Pre-arranged financing reaches “unique moment of possibility”

Pre-arranged financing (PAF) for disaster response has entered a unique moment of possibility, but substantial changes to the types of instruments and financing on offer will be needed to overcome growing affordability challenges in poorer countries.

These are among the key takeaways of a new report from the Centre for Disaster Protection and UK Aid which warns that international development financing for PAF is not reaching the poorest and most vulnerable.

PAF was elevated to become a key focus of international climate policy at COP27 through the formal launch of the Global Shield against Climate Risks, as well as the landmark agreement among the parties to establish a fund to respond to loss and damage.

Data from the Global Shield Secretariat shows continued growth in the maximum coverage provided by PAF instruments, which rose to $9bn in 2022, compared with $8.8bn in 2021 and $7.4bn in 2020.

Contingent credit instruments represented the largest volume, generating $16.3bn of the 2020-22 total, followed by sovereign risk transfer instruments which provided $8.2bn in coverage over the three-year period. Corporate or risk transfer arrangements represented $52.9mn in coverage. Microinsurance represented just $1.8mn of the total, although it should be noted that the Global Shield members do not capture a broad scope of the microinsurance schemes currently active.

The World Bank is currently the largest provider of contingent credit for PAF, with its Catastrophe Deferred Drawdown Options (cat DDOs) linking pre-identified triggers to immediate funding, typically when a government declares an emergency.

Between 2009 and 2023, cat DDOs paid out $1.3bn in relation to tropical cyclones and a further $834mn in response to flood and landslide events.

Regional sovereign risk pools first emerged with the launch of the Caribbean Catastrophe Risk Insurance Facility in 2007, with pools now also operational in Africa, Southeast Asia and the Pacific.

The report notes that growing demand and uptake of policies have proved challenging for the latter three pools, with countries also dropping out because of domestic political changes and unmet expectations around payouts.

Falling short

The report noted that while the increased focus on PAF is needed as part of the drive to increase focus on financial protection, there are many areas in which PAF is falling short in meeting the needs of vulnerable countries and people.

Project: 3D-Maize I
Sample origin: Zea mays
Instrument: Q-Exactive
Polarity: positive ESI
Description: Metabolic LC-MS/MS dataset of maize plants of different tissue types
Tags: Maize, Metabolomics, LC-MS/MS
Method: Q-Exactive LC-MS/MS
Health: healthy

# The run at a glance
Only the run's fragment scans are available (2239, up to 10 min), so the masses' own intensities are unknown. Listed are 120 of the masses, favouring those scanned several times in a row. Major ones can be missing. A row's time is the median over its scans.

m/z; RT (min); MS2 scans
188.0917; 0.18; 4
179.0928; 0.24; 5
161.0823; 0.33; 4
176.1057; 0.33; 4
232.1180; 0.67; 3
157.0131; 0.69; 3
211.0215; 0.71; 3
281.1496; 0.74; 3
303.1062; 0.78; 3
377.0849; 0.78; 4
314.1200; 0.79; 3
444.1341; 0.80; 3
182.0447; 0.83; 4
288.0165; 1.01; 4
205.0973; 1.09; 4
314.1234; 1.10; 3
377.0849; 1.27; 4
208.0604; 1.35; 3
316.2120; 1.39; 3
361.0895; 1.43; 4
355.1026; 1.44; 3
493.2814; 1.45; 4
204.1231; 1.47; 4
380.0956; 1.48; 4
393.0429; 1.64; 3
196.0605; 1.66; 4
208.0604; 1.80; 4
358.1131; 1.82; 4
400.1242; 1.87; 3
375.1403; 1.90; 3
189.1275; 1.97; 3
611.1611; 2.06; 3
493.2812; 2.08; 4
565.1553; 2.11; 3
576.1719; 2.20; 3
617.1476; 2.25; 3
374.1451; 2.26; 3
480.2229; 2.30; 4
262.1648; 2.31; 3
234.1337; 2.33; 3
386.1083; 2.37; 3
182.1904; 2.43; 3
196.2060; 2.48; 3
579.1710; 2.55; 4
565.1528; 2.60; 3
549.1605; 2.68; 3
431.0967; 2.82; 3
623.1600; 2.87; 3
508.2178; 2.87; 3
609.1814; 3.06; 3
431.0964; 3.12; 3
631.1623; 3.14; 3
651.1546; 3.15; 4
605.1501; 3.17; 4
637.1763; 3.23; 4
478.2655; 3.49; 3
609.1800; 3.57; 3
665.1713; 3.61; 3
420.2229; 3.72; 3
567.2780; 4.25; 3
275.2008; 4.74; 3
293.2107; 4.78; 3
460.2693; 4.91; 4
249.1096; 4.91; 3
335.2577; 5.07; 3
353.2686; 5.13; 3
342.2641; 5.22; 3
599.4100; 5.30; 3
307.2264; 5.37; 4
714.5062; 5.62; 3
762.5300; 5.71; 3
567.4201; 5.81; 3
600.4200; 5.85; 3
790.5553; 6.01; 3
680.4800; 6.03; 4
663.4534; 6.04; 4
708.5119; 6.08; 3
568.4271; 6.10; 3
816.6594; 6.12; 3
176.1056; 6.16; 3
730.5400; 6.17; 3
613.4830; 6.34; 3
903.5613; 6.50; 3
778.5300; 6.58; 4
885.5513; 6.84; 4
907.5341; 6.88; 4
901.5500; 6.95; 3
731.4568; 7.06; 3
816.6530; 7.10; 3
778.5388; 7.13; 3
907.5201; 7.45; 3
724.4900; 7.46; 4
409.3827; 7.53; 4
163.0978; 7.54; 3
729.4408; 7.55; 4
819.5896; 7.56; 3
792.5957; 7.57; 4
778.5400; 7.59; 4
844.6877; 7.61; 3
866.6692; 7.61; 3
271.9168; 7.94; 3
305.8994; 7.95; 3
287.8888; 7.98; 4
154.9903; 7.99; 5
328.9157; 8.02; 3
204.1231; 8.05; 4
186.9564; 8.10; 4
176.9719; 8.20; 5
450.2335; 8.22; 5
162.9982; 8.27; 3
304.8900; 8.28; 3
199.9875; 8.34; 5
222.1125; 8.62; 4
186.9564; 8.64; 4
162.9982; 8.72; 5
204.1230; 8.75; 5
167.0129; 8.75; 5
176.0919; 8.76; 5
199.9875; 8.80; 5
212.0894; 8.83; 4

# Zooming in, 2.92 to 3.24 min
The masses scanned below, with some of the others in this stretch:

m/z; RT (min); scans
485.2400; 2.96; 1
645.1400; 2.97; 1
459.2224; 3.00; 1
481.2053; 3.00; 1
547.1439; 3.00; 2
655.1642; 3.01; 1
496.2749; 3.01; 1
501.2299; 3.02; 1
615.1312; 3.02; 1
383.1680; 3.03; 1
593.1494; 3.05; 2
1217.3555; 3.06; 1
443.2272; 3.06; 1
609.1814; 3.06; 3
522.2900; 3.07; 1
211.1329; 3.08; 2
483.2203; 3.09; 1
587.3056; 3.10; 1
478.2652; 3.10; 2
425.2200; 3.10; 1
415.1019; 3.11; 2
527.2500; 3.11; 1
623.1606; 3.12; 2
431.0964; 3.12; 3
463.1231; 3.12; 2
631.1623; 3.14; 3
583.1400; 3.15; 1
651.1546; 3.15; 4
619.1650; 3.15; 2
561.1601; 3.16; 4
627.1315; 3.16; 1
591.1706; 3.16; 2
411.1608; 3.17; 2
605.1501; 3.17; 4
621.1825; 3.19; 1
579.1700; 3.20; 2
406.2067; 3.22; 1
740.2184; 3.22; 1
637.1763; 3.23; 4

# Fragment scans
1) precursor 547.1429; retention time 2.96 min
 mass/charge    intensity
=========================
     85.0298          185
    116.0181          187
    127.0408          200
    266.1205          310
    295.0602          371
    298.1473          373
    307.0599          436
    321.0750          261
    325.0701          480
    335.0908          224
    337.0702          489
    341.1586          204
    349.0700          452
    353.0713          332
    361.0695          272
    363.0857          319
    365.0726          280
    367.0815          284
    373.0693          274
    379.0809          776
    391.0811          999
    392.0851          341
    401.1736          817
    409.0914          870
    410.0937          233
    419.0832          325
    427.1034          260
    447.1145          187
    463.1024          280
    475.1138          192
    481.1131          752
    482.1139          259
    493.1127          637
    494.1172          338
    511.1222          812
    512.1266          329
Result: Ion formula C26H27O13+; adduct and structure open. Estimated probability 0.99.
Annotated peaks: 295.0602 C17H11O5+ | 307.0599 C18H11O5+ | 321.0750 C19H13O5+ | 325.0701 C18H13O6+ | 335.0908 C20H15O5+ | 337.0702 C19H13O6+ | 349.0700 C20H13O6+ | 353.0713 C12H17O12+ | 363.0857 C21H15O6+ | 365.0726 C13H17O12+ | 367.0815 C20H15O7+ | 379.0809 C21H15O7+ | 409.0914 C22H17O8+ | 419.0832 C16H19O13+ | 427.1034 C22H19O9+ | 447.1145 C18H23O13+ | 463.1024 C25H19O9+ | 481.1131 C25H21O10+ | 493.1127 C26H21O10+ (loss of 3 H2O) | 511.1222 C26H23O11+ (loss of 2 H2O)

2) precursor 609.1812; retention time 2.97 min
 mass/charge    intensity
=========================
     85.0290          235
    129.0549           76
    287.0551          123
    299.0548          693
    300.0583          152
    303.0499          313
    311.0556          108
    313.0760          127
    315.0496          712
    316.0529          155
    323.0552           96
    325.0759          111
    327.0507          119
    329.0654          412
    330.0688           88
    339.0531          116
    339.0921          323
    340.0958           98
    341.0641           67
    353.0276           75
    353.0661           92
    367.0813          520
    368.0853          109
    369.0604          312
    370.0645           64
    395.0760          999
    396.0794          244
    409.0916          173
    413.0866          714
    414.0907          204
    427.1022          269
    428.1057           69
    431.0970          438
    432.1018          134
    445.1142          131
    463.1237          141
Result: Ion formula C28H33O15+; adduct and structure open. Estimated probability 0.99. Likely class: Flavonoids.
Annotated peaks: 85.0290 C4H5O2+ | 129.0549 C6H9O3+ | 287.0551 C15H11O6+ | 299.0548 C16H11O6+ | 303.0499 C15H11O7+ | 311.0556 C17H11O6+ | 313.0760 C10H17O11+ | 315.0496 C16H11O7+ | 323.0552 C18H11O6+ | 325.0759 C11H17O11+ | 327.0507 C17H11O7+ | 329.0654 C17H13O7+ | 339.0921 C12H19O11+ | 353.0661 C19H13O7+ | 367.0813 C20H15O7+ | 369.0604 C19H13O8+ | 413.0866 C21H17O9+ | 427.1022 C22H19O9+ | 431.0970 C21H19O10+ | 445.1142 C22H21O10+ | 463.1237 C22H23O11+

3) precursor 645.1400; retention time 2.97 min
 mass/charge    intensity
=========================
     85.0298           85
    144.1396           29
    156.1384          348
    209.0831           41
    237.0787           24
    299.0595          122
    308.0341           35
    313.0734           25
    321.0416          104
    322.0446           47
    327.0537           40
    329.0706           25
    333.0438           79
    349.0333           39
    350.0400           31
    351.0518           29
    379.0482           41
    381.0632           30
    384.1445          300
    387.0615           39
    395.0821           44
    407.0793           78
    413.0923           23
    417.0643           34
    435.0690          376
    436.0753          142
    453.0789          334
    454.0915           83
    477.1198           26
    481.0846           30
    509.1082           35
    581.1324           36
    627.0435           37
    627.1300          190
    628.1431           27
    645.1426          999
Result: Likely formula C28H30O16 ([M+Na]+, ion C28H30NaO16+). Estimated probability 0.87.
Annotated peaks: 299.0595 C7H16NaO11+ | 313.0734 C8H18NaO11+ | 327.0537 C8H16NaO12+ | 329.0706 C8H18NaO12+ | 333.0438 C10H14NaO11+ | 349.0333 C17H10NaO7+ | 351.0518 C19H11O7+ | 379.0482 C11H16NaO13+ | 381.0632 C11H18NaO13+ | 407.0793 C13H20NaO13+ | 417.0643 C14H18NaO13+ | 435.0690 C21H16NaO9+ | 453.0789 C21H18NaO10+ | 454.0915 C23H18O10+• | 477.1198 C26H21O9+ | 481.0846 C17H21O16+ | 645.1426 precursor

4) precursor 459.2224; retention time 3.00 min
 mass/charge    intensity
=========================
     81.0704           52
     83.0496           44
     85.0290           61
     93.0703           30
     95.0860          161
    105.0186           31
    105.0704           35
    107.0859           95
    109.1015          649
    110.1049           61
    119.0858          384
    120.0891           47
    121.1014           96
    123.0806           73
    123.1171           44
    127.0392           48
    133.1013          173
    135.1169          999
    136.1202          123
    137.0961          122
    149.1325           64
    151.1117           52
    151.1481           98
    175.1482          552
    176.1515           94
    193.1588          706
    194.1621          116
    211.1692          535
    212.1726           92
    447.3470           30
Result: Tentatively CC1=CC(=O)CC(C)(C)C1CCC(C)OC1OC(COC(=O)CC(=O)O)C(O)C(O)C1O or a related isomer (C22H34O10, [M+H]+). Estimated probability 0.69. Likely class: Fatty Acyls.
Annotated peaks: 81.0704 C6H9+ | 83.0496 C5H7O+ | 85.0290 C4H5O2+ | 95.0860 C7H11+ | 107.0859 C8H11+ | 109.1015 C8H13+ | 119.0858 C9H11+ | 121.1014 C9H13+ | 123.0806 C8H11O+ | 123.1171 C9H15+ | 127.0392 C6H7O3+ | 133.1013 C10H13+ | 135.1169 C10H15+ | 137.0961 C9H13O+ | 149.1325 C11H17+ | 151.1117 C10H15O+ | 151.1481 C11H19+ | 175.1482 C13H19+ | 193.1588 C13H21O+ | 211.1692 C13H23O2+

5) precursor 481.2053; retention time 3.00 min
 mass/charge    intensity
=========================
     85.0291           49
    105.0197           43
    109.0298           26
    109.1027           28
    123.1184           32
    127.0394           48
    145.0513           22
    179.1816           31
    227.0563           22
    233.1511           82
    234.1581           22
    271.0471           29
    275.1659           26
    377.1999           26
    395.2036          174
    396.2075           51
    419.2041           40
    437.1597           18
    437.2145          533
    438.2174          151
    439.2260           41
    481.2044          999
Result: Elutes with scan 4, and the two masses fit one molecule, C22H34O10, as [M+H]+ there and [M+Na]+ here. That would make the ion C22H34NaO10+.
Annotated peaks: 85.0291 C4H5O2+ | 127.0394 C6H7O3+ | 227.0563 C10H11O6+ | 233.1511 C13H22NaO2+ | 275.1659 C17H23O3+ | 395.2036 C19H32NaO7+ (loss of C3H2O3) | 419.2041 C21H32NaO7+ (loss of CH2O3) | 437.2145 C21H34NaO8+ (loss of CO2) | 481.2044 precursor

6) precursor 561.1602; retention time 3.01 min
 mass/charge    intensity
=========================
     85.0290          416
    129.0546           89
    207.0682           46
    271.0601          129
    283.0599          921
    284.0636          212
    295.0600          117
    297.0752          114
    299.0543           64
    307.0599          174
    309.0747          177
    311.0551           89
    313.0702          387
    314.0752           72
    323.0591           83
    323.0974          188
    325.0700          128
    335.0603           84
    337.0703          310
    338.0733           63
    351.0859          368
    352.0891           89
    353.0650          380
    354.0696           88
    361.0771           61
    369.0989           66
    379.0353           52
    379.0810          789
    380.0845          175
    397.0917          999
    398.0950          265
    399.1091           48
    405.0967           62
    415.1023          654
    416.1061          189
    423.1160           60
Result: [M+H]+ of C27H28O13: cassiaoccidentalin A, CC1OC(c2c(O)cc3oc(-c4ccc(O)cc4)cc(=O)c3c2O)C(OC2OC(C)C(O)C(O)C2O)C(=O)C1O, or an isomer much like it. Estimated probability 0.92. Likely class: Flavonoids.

Notably, the types of international development financing for PAF and the instruments available do not meet the needs of the poorest and most vulnerable countries.

Across the 2020-2022 reporting period, for example, the majority of coverage (82.1 percent) was concentrated in middle-income countries.

International development financing is usually provided via loans rather than grant financing, making it unattractive and unaffordable for countries struggling with high levels of debt and many urgent demands on national budgets. Debt sustainability is a growing concern for many countries which is likely to hamper the use of PAF.

Premium subsidies are one mechanism to reduce constraints on uptake, but this is typically provided with the expectation that countries will eventually take these payments onto their own balance sheets.

As the report warns, this expectation is becoming increasingly untenable. As governments face increasingly challenging prioritisation decisions, demand for PAF directly financed by governments is likely to be adversely affected.

Practical challenges

The report highlights a range of practical challenges around delivering effective PAF, including developing reliable triggers and effective response plans that pay out when most needed.

Some instruments are highlighted as ineffective in certain contexts – insurance, for example, is perceived as prohibitively expensive for more frequent or severe risks.

As a result, the report highlights increasing pressure for country and locally led solutions that go beyond insurance and do not exacerbate debt vulnerabilities.

“Substantial changes in the instruments, types and terms of financing on offer will be needed to overcome growing affordability challenges the poorest countries now face,” the report warned.